CO2 is the chemical formula of carbon dioxide, one of the gaseous variants of the element 'carbon', which is an essential constituent of our body. It is more synonymous with the harmful greenhouse gases, which are responsible for ozone depletion. If the normal levels of this gas in blood drops, we may suffer from cerebral vasoconstriction, along with many other issues.
The permissible levels of CO2 in blood is only 5% in case of drugs. The basic reason behind raising the body levels is because of the functions of carbon dioxide. It helps to balance the oxygen levels in certain medical conditions like apnea (decrease in the oxygen levels in the body). It also acts as a stimulant for more O2 intake.
High carbon dioxide levels are usually noticed in smokers, as they inhale harmful carbon monoxide. Readings of increased percentage of CO2 in blood is above 45 mm of Hg, and this condition is called hypercapnia. It is caused by various reasons, the main one being hypoventilation. As the name suggests, it is related to the exchange of gases in our body with the atmosphere.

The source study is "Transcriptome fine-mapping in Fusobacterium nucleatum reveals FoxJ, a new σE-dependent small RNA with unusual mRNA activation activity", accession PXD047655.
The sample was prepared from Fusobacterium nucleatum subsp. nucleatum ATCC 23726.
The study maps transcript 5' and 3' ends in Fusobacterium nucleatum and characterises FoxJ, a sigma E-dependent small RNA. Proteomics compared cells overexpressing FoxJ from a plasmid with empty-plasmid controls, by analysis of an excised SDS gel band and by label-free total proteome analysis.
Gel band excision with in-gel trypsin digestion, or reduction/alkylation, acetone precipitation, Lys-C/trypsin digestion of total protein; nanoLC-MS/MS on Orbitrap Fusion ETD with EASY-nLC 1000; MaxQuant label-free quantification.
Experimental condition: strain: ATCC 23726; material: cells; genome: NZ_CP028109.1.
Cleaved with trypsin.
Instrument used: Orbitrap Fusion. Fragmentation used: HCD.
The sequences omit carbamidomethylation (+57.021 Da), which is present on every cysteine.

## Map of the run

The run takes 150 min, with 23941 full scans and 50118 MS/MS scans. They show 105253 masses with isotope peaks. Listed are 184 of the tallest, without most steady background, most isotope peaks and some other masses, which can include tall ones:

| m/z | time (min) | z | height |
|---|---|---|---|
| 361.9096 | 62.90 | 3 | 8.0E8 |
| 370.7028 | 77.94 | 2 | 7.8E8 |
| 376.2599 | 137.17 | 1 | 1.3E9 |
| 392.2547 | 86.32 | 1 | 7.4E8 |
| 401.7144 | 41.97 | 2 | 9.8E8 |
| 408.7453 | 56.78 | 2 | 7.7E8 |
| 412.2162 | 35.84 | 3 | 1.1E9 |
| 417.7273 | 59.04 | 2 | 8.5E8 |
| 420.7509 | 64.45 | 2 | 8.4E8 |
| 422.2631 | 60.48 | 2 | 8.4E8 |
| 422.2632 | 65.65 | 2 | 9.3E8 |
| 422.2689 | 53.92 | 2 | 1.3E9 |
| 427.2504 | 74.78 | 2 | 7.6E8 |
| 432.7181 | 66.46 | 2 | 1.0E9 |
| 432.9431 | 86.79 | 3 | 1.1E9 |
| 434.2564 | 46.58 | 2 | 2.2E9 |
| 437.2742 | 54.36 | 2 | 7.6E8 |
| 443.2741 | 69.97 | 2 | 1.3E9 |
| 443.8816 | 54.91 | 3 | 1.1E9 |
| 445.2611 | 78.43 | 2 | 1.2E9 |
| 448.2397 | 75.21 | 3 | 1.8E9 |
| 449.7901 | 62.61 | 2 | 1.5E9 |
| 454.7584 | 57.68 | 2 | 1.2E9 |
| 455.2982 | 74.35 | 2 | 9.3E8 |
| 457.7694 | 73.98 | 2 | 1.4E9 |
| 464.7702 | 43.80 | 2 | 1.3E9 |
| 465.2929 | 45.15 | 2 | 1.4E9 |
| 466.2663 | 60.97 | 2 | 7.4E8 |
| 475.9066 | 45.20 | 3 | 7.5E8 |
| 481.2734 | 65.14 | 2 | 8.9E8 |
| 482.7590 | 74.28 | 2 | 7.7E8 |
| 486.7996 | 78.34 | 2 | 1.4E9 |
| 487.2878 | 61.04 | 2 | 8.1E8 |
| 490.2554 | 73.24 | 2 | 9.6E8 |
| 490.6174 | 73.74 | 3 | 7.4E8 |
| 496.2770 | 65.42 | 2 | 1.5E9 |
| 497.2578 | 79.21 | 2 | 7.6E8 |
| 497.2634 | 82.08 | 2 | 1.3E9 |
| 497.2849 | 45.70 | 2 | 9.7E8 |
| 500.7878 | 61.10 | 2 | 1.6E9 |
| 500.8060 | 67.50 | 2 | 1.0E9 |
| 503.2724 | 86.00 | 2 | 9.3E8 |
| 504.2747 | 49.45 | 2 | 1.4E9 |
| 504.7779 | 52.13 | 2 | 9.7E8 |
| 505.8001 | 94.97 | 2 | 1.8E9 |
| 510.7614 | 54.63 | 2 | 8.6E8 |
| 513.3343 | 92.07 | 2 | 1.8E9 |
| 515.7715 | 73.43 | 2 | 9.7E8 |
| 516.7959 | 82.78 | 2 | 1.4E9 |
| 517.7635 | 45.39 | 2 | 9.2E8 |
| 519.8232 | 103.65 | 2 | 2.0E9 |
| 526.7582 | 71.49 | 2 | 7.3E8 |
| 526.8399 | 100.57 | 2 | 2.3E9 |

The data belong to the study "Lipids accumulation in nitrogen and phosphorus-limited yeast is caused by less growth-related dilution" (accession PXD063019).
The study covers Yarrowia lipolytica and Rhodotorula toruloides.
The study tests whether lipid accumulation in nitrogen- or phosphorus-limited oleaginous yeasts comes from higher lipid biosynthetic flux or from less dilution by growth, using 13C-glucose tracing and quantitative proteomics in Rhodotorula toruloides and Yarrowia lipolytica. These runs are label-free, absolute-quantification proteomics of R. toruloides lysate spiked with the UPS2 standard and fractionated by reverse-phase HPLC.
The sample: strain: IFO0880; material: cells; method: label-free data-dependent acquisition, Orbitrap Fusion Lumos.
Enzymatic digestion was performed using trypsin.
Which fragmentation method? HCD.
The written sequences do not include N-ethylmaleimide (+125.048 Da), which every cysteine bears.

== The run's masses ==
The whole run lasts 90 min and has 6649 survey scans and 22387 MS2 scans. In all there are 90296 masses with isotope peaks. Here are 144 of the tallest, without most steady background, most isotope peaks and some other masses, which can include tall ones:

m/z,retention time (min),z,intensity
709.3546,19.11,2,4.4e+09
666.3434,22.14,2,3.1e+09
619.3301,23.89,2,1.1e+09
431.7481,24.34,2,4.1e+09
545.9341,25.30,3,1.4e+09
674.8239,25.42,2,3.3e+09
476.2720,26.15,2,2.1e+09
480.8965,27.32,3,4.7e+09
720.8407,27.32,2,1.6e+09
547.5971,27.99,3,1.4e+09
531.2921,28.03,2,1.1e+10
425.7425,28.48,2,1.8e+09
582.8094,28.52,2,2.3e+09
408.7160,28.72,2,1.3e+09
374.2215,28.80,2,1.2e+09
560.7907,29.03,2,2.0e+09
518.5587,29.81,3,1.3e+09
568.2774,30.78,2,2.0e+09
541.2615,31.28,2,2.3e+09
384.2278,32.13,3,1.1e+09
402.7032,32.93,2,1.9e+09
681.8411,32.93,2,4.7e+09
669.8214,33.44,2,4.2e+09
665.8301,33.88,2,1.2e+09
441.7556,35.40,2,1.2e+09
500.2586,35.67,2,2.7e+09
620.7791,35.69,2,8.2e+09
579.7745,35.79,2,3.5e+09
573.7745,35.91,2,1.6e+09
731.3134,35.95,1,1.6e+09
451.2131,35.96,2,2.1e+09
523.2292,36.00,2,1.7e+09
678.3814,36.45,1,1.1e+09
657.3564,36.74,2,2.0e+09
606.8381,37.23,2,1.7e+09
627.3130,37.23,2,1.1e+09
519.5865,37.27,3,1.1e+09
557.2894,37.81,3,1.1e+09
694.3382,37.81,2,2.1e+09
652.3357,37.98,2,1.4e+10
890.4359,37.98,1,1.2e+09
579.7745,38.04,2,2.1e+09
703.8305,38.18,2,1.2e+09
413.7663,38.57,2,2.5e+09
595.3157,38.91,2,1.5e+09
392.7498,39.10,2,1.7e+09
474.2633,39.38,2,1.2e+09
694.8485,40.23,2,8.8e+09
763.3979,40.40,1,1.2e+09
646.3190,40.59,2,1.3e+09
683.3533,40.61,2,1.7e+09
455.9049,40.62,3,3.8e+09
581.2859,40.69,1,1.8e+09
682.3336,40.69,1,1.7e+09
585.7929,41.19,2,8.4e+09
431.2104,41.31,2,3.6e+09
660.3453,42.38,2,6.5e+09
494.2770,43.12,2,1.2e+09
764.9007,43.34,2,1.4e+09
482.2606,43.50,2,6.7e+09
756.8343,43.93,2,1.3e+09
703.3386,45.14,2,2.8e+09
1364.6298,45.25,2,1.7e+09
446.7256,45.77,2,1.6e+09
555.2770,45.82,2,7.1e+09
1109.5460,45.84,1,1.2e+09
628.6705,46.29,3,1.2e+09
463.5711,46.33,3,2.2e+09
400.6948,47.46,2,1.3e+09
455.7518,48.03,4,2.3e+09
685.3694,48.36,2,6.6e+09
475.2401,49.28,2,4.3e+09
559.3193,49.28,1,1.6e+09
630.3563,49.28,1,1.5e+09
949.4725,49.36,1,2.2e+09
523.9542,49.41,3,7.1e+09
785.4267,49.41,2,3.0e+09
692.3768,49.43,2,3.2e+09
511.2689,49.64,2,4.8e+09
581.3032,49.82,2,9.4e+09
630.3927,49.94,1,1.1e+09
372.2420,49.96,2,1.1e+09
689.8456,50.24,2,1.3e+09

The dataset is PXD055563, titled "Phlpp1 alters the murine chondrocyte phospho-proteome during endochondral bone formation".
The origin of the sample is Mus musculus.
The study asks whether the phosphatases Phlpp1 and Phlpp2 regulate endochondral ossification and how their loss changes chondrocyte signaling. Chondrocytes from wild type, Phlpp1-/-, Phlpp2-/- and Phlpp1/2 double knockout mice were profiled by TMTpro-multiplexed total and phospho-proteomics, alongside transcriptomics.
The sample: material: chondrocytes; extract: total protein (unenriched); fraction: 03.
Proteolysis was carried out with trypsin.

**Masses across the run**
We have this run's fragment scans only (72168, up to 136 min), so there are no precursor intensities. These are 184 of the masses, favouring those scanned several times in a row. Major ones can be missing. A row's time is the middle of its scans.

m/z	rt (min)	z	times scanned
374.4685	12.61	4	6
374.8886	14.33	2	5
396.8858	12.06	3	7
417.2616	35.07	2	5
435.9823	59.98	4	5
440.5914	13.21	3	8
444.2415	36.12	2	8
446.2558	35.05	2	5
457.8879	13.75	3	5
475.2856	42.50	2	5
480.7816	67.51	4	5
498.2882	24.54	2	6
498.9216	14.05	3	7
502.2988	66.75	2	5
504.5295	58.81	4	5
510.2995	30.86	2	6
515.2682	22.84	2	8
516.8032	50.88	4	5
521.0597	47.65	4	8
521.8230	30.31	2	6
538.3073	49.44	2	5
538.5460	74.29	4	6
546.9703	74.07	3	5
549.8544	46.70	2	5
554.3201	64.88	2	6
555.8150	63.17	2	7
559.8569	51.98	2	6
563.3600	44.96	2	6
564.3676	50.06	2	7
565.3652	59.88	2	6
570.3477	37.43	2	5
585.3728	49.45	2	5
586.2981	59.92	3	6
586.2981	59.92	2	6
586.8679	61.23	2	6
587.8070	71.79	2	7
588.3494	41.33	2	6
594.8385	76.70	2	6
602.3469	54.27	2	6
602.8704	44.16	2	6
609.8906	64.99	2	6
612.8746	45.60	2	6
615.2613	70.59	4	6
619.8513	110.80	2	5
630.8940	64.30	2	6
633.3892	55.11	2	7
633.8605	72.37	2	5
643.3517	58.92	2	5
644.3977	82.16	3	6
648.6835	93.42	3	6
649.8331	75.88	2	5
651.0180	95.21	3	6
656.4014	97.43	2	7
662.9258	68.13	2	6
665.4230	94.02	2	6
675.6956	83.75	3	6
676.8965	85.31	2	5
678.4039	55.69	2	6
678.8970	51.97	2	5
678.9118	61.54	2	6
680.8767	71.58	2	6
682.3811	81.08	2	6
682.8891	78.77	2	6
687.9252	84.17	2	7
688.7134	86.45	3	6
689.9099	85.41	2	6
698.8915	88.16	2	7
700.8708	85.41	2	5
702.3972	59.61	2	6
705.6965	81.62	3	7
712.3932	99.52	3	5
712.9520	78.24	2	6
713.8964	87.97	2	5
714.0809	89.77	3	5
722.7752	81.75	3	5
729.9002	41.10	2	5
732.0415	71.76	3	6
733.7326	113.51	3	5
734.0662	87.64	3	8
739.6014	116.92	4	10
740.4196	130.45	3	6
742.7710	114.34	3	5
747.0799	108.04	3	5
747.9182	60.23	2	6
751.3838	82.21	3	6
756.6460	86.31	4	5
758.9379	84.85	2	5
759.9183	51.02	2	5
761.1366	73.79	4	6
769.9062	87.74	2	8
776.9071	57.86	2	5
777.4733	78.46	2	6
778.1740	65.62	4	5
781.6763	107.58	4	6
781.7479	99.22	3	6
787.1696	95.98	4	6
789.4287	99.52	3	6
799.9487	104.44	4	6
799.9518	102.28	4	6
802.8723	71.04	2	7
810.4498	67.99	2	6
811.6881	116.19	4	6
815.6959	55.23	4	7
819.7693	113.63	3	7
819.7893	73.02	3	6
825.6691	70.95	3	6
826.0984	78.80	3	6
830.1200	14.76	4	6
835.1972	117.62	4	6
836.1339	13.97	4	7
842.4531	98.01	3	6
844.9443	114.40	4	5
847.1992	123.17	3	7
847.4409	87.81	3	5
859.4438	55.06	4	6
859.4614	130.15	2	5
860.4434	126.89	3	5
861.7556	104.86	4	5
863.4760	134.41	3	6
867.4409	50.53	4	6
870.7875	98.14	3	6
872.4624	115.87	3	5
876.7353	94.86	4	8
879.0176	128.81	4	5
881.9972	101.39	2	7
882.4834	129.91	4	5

An interesting fact is that the percentage of carbon dioxide allowed in the administration of drugs for humans is 5%, as mentioned earlier, but if compared with the normal atmospheric content of this gas, it is 130 times higher.
Symptoms of Hypercapnia
- High blood pressure
- Flushed skin
- Slack neural activity
- Muscle twitching
- Extra systoles
Low carbon dioxide percentage in blood can cause symptoms that might go unnoticed, as they are similar to those when one is fatigued or sleep deprived. The following list provides you with the symptoms. These are also signs of carbon dioxide poisoning.
Symptoms of Hypocapnia
- Optical malfunction
- Muscle cramps
- Visual blackouts
- Panic attacks
Hypocapnia is observed in cases of hyperventilation. This term is the opposite of hypoventillation, as explained above. This condition triggers a gain in the alkaline levels of the body. This occurs as the pH levels increase, because CO2 balances the acid levels in the body.
Disclaimer: The information provided in this article is solely for educating the reader. It is not intended to be a substitute for the advice of a medical expert.